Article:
(c) Remove the shield from the standoffs and set it aside temporarily.

Step 9 Unscrew the loosely mounted lockwashers and nuts from all six terminals on the power supply faceplate; set this hardware aside temporarily.

Step 10 As an added safety precaution, it is recommended that you add a length of shrink tubing to the crimp area on each power cable lug (see ) before connecting the leads to the power supply.

The shrink tubing acts as an insulator to prevent the crimp area on the source DC power cable lugs from coming in contact with the metal faceplate of the DC-input power supply.

Step 11 Connect the source DC power leads to the terminals on the power supply faceplate. In so doing, you must strictly observe the following order of connection for the power supply cables:

(a) Ground

(b) + (positive)

(c) - (negative)

Step 12 Using the lockwashers and nuts removed from the terminals in Step 9, connect each power supply cable to the appropriate terminals on the power supply faceplate.

Observe the order shown in in connecting the source DC power cables.

Step 13 After installing each cable, securely tighten the two lockwashers and nuts on the power supply terminals using a 10 mm nutdriver (or a 1/4-inch socket wrench with a 10 mm deep-well socket).


Caution   
Do not overtighten the nuts on the power supply terminals.

Figure 5 Connecting Source DC Power Cables to the DC-Input Power Supply

Step 14 If you intend to attach an external alarm monitoring facility to the alarm terminal block on the power supply, connect the leads from the alarm monitoring facility to the circuit breaker alarm terminal block. shows a representative example of how the leads can be connected to the alarm terminal block.


Note   The circuit breaker alarm terminal block enables you to attach an external monitoring facility to the power supply to remotely detect when the power supply circuit breaker is tripped during an overcurrent condition in the power supply.


The functions and uses of the circuit breaker alarm terminal block are described in greater detail in Chapter 1 of the document entitled Cisco 12008 Gigabit Switch Router Installation and Configuration Guide (Document Order Number DOC-784953=).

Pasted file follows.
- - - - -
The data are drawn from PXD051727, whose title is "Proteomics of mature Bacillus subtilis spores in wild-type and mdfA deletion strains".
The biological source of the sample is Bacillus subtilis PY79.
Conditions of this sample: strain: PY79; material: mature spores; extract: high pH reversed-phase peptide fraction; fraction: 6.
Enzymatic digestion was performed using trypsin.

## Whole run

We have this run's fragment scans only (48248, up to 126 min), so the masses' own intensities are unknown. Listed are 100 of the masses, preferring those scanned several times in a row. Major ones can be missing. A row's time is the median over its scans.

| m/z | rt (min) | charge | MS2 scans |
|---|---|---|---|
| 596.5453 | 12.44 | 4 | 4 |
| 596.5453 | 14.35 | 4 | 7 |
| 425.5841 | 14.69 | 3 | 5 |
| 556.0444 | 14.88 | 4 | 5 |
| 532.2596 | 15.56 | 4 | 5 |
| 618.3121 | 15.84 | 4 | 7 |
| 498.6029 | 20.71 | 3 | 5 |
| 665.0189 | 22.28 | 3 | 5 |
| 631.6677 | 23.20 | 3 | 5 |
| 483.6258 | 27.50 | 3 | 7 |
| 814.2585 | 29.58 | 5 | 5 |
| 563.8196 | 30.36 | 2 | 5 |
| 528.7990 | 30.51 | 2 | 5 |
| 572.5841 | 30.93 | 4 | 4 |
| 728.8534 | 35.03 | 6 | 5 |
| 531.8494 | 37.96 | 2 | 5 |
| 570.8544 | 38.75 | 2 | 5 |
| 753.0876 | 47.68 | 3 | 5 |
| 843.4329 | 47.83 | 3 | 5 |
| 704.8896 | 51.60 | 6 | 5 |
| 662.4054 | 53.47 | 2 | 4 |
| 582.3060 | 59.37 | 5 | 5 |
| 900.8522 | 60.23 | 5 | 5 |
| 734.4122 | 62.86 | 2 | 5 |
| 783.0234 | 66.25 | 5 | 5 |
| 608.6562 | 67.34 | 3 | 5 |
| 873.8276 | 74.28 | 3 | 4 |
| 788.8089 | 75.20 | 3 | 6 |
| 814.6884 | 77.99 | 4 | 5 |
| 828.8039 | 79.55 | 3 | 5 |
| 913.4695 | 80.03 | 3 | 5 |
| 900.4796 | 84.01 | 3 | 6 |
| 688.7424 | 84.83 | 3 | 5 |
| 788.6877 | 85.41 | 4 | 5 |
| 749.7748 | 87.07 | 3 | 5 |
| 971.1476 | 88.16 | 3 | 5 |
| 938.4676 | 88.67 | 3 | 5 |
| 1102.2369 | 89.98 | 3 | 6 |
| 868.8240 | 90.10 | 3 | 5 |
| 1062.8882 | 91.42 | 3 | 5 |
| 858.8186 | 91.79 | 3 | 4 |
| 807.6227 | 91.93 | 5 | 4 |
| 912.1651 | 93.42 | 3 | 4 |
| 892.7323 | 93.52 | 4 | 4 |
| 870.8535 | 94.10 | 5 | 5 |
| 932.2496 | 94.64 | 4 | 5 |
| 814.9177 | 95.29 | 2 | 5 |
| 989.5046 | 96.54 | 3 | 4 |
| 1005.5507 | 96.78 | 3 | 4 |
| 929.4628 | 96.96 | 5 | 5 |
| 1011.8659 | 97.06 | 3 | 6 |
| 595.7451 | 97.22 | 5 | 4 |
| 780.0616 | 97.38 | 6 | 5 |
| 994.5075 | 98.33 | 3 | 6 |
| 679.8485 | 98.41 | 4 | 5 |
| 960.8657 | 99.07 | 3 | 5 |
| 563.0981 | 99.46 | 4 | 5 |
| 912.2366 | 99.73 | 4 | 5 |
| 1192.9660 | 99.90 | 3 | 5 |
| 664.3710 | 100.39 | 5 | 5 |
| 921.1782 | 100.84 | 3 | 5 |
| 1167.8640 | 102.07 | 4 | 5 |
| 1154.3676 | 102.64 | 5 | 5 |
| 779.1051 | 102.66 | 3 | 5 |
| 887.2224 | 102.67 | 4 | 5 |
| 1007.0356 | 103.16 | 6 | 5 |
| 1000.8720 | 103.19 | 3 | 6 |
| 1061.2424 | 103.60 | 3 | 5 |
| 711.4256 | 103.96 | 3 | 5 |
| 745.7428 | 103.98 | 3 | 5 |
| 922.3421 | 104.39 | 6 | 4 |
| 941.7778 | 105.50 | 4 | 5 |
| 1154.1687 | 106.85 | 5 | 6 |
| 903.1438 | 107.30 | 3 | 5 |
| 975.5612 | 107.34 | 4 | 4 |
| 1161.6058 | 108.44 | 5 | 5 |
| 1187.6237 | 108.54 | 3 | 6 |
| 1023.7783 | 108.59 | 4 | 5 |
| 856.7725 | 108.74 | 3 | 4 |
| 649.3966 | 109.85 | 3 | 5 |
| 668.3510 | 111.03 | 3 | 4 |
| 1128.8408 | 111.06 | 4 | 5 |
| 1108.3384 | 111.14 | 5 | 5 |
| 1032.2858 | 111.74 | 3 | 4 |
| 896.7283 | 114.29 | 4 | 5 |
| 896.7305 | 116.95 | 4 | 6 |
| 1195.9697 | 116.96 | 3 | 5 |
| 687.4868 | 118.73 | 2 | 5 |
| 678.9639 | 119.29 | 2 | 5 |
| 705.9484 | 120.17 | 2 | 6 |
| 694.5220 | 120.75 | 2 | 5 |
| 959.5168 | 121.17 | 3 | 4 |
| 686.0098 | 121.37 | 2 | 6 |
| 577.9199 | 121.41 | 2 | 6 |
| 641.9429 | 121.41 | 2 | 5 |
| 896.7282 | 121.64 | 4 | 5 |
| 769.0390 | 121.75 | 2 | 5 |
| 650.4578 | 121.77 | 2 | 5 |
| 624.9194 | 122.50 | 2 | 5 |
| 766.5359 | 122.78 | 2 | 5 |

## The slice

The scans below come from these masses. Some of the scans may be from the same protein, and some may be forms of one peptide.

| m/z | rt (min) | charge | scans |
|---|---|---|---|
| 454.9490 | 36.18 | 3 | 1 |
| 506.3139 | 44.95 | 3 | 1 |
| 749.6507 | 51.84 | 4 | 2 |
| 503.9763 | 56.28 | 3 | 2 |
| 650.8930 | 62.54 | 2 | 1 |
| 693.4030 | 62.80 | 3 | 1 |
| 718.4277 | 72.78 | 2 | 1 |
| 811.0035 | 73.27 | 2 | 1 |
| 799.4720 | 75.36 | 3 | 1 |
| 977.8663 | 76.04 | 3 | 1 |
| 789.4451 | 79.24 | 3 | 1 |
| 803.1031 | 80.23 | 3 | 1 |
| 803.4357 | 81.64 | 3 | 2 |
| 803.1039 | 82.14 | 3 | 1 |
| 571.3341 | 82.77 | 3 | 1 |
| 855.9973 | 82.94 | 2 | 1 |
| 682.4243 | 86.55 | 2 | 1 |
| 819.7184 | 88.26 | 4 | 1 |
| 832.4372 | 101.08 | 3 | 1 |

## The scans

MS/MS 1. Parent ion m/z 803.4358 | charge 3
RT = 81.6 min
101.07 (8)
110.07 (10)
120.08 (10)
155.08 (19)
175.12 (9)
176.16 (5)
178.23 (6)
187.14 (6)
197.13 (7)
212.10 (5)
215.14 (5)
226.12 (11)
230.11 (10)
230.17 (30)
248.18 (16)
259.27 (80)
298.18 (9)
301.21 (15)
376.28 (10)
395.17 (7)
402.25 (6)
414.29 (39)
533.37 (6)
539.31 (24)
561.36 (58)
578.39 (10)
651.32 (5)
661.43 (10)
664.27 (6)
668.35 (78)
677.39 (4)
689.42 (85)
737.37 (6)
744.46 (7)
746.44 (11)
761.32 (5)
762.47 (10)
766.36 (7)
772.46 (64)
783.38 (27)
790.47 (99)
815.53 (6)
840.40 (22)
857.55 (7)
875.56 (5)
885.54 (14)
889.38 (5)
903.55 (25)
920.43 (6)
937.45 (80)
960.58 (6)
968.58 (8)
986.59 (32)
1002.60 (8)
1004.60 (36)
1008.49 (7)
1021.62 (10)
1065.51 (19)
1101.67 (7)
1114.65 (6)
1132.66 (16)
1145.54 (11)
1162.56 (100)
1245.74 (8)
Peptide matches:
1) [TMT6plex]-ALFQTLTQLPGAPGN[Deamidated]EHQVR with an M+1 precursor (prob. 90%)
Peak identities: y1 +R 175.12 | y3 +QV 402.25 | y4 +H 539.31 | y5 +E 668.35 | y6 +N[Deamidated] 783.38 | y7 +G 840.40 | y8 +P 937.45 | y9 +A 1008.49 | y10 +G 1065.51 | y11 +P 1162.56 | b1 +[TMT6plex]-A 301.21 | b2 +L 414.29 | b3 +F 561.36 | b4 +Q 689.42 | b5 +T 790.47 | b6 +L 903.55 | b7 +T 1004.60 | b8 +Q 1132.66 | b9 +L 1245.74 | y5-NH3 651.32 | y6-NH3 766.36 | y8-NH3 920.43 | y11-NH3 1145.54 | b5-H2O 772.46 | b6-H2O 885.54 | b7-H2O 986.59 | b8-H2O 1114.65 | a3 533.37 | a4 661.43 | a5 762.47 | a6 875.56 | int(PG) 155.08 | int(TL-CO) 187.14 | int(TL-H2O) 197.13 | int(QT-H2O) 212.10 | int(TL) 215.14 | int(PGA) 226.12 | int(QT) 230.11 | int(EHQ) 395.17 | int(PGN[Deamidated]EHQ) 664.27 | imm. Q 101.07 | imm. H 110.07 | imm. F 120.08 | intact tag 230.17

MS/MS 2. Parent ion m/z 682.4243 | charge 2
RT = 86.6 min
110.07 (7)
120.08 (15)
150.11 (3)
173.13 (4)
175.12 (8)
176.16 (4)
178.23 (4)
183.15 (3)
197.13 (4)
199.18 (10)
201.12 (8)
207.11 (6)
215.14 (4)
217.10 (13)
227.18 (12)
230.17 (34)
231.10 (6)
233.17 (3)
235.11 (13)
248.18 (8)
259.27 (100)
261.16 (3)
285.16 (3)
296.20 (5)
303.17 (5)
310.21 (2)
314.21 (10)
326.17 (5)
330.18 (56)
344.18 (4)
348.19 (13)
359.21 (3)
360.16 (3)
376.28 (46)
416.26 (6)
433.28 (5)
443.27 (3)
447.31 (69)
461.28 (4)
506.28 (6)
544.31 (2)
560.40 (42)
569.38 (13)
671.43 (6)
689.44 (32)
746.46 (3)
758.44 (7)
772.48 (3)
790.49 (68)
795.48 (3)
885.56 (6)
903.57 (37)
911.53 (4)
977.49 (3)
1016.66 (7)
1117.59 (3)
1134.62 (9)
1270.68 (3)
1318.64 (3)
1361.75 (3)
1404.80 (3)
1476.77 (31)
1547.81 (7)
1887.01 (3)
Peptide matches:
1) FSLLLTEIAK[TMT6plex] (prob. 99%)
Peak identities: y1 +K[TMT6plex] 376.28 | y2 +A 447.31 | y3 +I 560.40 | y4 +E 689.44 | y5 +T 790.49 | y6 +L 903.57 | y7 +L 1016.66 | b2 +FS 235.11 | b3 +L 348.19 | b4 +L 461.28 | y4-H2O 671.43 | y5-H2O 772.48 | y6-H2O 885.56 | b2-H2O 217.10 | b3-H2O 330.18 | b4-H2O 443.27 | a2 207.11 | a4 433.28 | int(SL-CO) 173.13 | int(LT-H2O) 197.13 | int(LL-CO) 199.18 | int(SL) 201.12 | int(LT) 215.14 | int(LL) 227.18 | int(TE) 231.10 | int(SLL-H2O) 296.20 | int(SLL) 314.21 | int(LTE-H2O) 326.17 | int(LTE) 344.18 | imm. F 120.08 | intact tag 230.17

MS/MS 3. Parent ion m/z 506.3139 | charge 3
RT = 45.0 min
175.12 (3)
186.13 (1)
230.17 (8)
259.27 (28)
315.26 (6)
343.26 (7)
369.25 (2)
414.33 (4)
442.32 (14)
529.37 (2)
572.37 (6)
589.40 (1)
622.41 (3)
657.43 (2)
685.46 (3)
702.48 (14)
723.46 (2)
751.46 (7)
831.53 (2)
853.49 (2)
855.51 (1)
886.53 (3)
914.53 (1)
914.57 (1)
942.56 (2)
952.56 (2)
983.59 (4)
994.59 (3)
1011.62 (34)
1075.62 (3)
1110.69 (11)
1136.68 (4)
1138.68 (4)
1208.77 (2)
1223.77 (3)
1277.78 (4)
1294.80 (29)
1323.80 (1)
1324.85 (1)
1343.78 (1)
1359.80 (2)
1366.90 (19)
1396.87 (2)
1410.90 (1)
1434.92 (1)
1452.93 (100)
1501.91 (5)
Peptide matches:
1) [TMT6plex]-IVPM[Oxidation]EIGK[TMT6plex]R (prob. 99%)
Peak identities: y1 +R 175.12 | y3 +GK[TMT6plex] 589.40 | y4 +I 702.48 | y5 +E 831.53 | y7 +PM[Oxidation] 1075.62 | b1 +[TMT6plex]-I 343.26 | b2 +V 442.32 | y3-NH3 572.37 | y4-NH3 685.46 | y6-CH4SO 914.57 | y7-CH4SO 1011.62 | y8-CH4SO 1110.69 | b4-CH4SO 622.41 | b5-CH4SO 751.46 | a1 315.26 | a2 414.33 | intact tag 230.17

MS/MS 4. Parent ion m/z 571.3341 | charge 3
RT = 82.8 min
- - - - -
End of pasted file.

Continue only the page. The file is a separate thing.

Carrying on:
Step 15 Reinstall the plastic safety shield (see ) on the power supply faceplate by taking the following actions:

(a) Seat the shield over the standoffs on the power supply faceplate.

(b) Move the shield to the left and obliquely downward so that it registers properly on the three standoffs on the power supply faceplate.

(c) Tighten the knurled thumbscrew on the bottom left standoff to secure the shield to the power supply faceplate.

Step 16 Remove the tape from the main circuit breaker supplying source power to the new power supply (see Step 1).

Step 17 Set the circuit breaker to the ON position.

Step 18 Set the rotary power switch on the new DC-input power supply to the ON (|) position.

To verify that the new DC-input power supply is operating properly, proceed to the section entitled "Verifying the Installation of a Power Supply," page 18.

Figure 6 Connecting Leads to the Circuit Breaker Alarm Terminal Block

Removing a Power Supply

For the following procedure, it is assumed that you will remove a DC-input power supply from a Cisco 12008 that is equipped with a single such unit. In this case, you must power down the router before removing the power supply.

It is also assumed that the power supply to be removed is installed in the lower power supply bay, which, by convention, is the normal configuration for a single power supply.

Lastly, in such a single power supply configuration, it is assumed that the vacant upper power supply bay has previously been covered by a blank filler panel to ensure EMI compliance and the proper flow of cooling air through the router. However, if such is not the case, it is recommended that you either install a second (redundant) power supply in the vacant bay or cover it with a blank filler panel.

To remove the DC-input power supply from the router, perform the following steps:


Step 1 Set the rotary power switch on the power supply faceplate to the OFF (O) position.


Note   Turning the power supply switch counterclockwise to the OFF (O) position also releases the mechanical interlock (latching mechanism) that secures the power supply in the bay.


Step 2 Locate and turn off the source DC circuit breaker that is currently servicing the DC-input power supply.

Step 3 Tape the circuit breaker handle in the OFF position as an additional safety precaution.